According to statistics back in 2012 there were approximately 981 drugs in development for cancer and this statistic is probably higher now. Some of the main challenges are how to measure activity of different agents in research settings and in standard of care settings. 

One of the earlier established criteria is RECIST criteria for assessment of solid tumours. The general principals of RECIST criteria are as follow: the disappearance of all disease is complete response; if there is more than 30% reduction of the longest diameter of target lesions it will be considered partial response; if there is no change in comparison with baseline measurements then it will be stable disease and if there is more than 20% increase of the longest diameter of target lesions then it will be considered progressive disease. 

However, there are cases where this type of assessment is not easy. For example, there is a pseudoprogression which is observed in tumours affecting central nerve system. In this case the tumour size measurement could be incorrect due to increase in contrast enhancement result of transient increase in vascular permeability after irradiation. Opposite is observed as well and it is called pseudoresponse – reduction in vascular permeability following corticosteroids or antiangiogenic agents like bevacizumab.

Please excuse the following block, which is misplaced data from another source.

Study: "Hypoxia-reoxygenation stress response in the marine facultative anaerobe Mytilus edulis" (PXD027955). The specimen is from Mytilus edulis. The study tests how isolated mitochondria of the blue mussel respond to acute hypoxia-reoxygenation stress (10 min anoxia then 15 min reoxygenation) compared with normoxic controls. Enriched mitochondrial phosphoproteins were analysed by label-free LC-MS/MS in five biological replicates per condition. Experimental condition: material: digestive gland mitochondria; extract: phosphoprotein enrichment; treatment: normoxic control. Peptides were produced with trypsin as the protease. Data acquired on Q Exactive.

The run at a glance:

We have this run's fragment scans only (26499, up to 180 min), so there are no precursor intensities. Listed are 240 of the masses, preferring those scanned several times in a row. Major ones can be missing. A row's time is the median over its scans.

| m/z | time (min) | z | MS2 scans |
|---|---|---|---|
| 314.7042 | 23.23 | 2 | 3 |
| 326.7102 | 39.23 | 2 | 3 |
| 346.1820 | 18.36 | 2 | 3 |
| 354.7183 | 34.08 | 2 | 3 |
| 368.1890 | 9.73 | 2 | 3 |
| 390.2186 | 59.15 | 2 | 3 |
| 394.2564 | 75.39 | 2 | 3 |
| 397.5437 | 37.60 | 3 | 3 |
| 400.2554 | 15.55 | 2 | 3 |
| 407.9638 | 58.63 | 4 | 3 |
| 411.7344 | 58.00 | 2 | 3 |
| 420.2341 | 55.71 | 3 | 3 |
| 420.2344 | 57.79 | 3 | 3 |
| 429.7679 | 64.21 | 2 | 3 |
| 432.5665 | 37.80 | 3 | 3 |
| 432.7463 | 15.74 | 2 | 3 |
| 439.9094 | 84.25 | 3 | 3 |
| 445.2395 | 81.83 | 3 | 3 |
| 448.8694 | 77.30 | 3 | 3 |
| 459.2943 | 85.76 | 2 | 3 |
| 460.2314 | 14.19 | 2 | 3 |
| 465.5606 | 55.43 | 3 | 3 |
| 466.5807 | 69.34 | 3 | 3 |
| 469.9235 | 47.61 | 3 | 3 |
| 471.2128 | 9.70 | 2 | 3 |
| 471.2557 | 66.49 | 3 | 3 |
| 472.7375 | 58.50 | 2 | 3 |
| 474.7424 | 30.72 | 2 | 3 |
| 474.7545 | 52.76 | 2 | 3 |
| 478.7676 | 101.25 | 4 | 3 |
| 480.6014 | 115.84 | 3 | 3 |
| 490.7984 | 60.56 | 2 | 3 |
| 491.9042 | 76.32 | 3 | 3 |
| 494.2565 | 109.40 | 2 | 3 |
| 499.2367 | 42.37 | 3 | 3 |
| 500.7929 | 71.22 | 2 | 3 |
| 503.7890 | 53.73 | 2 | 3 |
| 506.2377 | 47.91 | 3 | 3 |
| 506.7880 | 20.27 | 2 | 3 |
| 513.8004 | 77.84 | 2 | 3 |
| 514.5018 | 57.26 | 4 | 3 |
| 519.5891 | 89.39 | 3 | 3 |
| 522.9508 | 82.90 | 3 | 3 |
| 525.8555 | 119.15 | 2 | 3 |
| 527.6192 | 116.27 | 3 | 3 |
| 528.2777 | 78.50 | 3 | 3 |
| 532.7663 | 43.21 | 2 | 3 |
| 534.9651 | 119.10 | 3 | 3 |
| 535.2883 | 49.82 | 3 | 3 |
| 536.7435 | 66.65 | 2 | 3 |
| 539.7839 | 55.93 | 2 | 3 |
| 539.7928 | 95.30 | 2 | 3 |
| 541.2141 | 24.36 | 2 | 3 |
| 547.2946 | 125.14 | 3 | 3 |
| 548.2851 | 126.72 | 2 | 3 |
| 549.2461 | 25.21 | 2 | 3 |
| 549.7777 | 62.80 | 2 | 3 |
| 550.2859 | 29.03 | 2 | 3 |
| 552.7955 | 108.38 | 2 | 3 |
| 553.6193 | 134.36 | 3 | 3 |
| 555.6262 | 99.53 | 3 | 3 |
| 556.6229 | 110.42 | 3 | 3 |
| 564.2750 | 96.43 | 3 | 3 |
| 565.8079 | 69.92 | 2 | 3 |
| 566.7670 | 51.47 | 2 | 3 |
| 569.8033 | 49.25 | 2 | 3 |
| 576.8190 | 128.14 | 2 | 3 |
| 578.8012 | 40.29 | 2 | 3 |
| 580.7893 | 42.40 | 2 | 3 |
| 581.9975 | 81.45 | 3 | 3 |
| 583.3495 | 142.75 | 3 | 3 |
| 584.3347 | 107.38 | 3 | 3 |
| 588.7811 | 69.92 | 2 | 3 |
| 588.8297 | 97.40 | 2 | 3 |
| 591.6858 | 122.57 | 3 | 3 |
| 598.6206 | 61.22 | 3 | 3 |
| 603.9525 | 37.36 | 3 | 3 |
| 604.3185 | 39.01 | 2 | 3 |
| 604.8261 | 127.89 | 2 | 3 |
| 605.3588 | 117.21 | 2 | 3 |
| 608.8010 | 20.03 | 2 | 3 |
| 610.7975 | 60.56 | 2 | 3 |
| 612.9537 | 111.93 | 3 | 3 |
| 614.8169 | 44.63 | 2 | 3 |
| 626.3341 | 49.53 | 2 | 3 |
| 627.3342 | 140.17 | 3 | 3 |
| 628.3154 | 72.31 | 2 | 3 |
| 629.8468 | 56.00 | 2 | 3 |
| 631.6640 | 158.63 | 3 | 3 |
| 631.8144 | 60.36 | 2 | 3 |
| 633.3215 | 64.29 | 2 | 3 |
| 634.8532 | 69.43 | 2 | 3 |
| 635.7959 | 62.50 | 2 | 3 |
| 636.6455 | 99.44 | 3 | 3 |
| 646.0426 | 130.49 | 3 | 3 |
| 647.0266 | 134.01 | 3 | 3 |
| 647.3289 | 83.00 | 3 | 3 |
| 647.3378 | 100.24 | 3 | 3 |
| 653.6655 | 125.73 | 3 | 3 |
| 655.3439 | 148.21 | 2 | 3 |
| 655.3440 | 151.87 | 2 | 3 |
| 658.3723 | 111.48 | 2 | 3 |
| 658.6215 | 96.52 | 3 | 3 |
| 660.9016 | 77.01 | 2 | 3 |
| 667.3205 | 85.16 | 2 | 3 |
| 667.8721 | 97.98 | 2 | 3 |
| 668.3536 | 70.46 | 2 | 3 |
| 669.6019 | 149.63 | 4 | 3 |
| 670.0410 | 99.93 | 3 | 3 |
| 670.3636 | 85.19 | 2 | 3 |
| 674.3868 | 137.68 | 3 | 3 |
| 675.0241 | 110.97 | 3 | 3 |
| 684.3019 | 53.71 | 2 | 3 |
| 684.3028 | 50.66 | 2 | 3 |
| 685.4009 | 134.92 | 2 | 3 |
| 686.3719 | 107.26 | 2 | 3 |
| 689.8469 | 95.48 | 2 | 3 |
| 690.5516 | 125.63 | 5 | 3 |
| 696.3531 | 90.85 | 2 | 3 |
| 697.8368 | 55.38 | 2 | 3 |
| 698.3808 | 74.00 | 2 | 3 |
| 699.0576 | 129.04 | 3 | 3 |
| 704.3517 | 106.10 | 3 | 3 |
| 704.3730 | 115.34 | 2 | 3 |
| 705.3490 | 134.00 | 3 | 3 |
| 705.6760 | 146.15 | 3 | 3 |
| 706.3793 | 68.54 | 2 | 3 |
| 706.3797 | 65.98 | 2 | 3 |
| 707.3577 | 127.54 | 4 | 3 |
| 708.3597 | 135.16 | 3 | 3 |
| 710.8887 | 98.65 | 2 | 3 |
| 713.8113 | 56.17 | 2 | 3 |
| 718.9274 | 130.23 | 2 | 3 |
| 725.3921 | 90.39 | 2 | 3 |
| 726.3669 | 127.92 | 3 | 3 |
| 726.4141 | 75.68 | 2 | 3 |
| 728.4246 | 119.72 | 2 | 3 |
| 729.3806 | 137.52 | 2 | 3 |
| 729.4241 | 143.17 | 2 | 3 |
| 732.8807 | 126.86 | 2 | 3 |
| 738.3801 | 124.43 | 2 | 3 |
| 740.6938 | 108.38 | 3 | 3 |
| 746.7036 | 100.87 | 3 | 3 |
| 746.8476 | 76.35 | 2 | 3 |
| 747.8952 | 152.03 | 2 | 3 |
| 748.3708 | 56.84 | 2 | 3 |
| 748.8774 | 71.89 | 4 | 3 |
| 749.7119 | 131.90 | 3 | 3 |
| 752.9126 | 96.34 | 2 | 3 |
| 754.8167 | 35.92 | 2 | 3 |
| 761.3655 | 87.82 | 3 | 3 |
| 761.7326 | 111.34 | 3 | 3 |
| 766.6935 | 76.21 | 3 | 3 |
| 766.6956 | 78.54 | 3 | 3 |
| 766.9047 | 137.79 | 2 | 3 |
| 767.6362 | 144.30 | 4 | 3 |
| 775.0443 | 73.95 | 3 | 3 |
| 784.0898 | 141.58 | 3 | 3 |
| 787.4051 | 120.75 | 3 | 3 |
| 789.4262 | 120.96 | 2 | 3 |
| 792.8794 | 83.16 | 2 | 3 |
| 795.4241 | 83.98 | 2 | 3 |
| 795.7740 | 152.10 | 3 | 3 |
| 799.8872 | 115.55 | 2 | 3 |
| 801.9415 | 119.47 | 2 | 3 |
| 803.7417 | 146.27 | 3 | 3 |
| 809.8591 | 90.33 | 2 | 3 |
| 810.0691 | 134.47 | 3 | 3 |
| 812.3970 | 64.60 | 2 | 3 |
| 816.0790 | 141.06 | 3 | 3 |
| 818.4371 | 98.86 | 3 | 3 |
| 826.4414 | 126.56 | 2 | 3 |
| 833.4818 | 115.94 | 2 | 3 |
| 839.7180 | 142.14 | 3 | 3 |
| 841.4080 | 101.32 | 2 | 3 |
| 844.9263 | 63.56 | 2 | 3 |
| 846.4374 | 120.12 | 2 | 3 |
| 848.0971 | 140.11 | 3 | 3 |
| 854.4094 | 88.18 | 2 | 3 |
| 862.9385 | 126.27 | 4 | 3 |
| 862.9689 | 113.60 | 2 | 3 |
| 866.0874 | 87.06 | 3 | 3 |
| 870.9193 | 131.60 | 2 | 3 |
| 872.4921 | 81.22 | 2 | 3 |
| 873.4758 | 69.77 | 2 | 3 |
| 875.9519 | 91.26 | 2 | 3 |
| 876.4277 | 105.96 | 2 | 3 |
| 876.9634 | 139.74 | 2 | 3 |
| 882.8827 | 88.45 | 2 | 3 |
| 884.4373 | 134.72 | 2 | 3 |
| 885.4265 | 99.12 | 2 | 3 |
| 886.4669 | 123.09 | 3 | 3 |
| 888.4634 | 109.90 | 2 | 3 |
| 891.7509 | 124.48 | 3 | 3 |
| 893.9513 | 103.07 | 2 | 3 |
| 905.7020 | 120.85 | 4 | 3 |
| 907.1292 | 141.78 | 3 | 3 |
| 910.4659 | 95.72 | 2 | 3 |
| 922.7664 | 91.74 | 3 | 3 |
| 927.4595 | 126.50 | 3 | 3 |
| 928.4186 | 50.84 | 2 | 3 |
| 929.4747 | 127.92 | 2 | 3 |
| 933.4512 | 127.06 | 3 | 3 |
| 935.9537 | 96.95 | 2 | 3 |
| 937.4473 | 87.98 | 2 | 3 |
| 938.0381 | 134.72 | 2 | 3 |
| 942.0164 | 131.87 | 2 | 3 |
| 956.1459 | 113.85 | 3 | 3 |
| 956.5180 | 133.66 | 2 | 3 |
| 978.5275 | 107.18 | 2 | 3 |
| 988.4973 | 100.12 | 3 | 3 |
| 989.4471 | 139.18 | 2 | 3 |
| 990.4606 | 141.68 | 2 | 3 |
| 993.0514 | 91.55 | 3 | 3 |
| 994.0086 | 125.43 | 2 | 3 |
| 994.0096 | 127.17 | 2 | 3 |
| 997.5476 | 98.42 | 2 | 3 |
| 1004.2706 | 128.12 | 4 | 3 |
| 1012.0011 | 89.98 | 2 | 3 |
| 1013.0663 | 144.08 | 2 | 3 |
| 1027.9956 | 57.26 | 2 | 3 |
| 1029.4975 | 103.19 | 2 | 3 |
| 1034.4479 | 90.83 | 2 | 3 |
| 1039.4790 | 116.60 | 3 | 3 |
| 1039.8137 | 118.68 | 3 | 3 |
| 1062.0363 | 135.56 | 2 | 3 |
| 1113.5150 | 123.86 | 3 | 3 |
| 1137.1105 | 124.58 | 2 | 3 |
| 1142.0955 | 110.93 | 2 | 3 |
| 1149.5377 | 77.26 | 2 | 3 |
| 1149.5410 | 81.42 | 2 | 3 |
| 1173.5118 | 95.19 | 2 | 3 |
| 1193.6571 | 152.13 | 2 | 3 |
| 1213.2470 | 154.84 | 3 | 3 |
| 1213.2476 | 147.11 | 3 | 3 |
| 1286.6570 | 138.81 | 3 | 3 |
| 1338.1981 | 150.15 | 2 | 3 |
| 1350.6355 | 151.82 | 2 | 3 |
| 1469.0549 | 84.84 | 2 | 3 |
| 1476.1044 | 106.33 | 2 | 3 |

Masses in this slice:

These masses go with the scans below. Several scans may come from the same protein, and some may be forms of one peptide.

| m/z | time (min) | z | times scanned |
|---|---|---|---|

Other cases where RECIST has limited usage are mesothelioma, gastrointestinal stromal tumours, hepatocellular cancers and others. In mesothelioma the pleural disease may increase in depth while the surface is measured. Gastrointestinal stromal tumours may keep their size but the centre of the tumour can undergo necrosis and progression may occur in the remaining rim. Hepatocellular cancers are often treated in a way that the tumour undergoes necrosis and treatment failure occur in surviving viable tumour. In these cases are used different variations that allow proper clinical assessment. 

Oncologists have observed that after immunotherapy tumour lesions may increase in size due to infiltration of T cells that could even result in progressive disease assessment. Also some lesions that were not visible previously may appear. 

Often in such complex cases is used clinical benefit response, which assess different parameters like pain control, performance status, etc. Clinical assessment in oncology is a complicated area which requires broad evaluation of the disease.

Source: Principles and Practice of Oncology, edition 10, Rosenberg

Olga is a clinical research professional who has been working in clinical research since 2005. She has extensive experience in clinical research in Eastern and Western Europe. 

Originally published on 25 Jan 2021